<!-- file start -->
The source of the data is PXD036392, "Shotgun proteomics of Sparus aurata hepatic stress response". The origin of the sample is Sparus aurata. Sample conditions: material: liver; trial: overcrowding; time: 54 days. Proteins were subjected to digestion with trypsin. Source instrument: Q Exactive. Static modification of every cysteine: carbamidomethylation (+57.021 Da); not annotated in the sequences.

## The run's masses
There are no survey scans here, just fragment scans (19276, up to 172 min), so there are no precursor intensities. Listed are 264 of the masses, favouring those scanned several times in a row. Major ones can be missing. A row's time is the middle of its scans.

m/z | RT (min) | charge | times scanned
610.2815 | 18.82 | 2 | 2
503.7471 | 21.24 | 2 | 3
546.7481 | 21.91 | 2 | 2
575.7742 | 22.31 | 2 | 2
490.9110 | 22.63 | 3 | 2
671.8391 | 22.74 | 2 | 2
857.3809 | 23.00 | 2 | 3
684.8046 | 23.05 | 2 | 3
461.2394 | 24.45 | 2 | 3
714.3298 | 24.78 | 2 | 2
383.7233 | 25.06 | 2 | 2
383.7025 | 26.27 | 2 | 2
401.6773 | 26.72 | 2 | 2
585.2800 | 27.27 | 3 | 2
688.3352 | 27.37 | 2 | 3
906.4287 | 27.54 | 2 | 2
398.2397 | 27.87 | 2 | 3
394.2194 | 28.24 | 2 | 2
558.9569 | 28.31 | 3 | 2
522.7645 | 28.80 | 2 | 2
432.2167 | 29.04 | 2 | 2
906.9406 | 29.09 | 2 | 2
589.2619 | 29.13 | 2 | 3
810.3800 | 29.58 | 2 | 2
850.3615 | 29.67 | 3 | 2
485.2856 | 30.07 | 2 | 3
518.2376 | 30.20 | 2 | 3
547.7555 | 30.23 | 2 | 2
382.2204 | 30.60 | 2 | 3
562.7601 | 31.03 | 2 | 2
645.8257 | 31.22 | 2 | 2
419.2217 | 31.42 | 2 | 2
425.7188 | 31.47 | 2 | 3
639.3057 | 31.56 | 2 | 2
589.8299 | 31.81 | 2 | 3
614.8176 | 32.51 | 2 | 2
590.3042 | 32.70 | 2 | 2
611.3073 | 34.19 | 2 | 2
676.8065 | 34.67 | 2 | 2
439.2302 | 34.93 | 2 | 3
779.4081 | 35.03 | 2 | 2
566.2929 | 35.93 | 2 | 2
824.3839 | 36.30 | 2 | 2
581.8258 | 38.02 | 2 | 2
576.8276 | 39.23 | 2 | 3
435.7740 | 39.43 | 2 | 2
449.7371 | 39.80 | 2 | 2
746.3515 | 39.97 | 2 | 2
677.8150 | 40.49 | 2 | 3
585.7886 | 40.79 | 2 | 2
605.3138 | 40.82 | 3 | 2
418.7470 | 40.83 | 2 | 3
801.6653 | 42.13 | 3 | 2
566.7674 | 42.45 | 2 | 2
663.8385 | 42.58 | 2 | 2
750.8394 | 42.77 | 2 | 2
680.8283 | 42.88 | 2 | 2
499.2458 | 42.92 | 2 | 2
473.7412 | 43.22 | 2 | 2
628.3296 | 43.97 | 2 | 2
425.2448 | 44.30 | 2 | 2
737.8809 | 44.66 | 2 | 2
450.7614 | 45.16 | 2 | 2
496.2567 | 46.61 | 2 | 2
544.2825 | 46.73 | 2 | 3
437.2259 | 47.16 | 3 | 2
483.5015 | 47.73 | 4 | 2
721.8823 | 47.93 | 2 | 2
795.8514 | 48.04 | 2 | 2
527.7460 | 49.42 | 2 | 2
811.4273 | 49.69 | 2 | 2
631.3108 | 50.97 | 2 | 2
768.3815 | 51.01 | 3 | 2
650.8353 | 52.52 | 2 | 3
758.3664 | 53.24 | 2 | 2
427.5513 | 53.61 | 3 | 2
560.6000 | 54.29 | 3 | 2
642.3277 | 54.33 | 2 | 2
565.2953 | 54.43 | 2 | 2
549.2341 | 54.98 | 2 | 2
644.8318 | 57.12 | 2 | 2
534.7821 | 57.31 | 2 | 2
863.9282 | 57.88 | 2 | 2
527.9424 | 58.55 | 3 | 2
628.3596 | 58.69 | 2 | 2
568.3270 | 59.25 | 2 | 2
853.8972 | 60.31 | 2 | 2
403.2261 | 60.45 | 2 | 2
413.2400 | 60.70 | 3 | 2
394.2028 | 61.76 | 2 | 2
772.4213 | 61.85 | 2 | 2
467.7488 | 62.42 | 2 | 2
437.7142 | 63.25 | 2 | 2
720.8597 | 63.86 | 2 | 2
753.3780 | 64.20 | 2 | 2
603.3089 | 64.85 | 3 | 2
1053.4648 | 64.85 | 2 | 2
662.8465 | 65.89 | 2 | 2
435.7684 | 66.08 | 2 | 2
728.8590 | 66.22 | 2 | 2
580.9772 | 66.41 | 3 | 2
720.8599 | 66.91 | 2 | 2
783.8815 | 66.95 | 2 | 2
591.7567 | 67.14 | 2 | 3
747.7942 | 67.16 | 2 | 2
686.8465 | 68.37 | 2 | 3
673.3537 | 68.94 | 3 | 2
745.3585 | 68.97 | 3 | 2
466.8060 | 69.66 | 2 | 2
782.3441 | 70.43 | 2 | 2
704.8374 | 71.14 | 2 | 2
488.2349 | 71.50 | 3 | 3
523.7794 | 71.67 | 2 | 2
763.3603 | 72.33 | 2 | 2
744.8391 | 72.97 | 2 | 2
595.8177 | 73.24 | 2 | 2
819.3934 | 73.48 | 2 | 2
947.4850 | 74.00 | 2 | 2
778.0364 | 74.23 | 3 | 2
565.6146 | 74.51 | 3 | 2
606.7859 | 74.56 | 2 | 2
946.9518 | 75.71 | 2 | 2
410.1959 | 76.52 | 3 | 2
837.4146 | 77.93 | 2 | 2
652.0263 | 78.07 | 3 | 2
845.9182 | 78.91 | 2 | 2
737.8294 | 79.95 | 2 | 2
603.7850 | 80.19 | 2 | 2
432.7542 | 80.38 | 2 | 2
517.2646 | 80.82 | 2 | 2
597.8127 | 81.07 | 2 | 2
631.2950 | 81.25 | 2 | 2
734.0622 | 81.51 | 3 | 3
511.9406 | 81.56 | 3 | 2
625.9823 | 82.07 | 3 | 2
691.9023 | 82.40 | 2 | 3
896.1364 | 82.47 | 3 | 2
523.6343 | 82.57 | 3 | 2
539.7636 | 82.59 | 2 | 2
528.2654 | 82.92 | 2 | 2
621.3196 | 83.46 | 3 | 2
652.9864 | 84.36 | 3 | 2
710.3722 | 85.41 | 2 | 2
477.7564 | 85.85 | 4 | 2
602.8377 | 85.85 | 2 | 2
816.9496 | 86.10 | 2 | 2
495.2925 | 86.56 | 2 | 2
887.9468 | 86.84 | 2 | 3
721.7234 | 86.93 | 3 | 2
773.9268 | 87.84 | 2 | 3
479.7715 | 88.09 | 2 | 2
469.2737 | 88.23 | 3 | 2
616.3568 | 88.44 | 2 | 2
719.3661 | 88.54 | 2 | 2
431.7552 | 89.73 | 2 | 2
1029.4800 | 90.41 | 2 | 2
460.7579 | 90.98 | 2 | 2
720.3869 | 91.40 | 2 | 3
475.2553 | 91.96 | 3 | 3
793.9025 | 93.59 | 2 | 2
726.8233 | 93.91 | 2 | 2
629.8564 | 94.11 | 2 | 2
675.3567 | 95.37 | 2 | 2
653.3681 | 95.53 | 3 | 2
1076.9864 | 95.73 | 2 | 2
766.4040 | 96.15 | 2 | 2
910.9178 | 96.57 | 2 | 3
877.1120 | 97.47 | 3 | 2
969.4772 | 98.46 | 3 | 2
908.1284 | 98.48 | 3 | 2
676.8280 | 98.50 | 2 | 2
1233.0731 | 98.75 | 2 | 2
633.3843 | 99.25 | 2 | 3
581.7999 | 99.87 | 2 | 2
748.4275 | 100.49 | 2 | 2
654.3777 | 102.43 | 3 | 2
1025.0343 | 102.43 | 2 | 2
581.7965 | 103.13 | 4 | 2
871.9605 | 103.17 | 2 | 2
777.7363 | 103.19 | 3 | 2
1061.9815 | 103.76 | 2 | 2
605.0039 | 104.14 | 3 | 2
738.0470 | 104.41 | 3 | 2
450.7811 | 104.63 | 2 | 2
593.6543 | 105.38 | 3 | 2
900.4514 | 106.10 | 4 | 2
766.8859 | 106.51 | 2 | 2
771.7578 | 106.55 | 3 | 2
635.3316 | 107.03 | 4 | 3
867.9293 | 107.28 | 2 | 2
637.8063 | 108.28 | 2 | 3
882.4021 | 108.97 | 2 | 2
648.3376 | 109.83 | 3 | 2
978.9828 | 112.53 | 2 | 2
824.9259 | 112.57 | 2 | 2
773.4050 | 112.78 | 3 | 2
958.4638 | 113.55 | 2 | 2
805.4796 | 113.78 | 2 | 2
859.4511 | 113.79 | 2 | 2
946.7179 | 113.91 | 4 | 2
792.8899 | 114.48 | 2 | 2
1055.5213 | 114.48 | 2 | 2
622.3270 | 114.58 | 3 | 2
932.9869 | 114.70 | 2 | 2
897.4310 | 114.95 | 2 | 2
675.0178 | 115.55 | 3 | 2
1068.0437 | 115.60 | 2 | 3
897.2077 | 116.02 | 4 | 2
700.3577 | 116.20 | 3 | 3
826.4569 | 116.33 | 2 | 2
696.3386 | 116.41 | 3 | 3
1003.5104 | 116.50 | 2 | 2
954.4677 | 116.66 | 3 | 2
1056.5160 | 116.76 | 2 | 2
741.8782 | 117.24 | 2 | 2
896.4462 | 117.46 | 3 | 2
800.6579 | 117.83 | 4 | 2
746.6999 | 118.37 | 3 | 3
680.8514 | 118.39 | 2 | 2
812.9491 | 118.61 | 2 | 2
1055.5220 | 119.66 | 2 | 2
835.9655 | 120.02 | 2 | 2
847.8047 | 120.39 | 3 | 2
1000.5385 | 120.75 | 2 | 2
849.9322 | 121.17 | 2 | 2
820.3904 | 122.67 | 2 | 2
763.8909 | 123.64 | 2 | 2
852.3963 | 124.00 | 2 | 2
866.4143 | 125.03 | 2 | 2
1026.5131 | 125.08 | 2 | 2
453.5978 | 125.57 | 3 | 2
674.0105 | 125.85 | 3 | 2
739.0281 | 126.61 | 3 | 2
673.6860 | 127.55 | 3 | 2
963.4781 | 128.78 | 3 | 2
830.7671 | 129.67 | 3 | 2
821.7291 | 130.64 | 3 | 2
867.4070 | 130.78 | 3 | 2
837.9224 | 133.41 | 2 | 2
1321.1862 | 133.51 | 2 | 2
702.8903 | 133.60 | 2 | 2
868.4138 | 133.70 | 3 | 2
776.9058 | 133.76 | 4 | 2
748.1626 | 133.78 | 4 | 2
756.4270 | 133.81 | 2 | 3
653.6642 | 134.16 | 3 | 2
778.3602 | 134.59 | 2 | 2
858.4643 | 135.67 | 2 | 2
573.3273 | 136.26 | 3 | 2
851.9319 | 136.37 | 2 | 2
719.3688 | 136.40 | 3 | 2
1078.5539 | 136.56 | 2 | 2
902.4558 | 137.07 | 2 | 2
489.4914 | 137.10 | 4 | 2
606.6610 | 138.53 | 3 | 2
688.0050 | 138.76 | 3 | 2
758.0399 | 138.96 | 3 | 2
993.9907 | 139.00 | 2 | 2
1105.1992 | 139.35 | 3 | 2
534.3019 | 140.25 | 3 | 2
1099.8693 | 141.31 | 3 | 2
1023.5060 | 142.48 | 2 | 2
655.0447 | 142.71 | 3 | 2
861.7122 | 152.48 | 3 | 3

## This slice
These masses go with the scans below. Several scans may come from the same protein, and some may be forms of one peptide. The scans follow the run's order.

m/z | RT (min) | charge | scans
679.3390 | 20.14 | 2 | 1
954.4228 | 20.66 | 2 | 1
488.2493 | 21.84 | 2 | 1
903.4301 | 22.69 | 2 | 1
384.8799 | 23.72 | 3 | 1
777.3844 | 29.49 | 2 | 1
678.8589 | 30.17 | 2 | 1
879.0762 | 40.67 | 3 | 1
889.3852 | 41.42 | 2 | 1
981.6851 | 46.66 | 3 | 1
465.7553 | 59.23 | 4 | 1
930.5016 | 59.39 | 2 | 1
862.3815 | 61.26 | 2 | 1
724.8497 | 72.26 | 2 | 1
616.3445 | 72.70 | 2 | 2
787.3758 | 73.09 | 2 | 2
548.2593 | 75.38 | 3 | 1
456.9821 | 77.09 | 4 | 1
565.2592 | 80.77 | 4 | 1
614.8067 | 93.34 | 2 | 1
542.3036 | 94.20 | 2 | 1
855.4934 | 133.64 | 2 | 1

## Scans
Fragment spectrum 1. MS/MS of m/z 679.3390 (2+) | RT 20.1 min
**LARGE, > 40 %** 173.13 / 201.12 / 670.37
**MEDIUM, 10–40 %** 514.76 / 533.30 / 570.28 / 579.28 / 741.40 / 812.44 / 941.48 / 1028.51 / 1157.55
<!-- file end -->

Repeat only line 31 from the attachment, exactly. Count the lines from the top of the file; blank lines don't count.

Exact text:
518.2376 | 30.20 | 2 | 3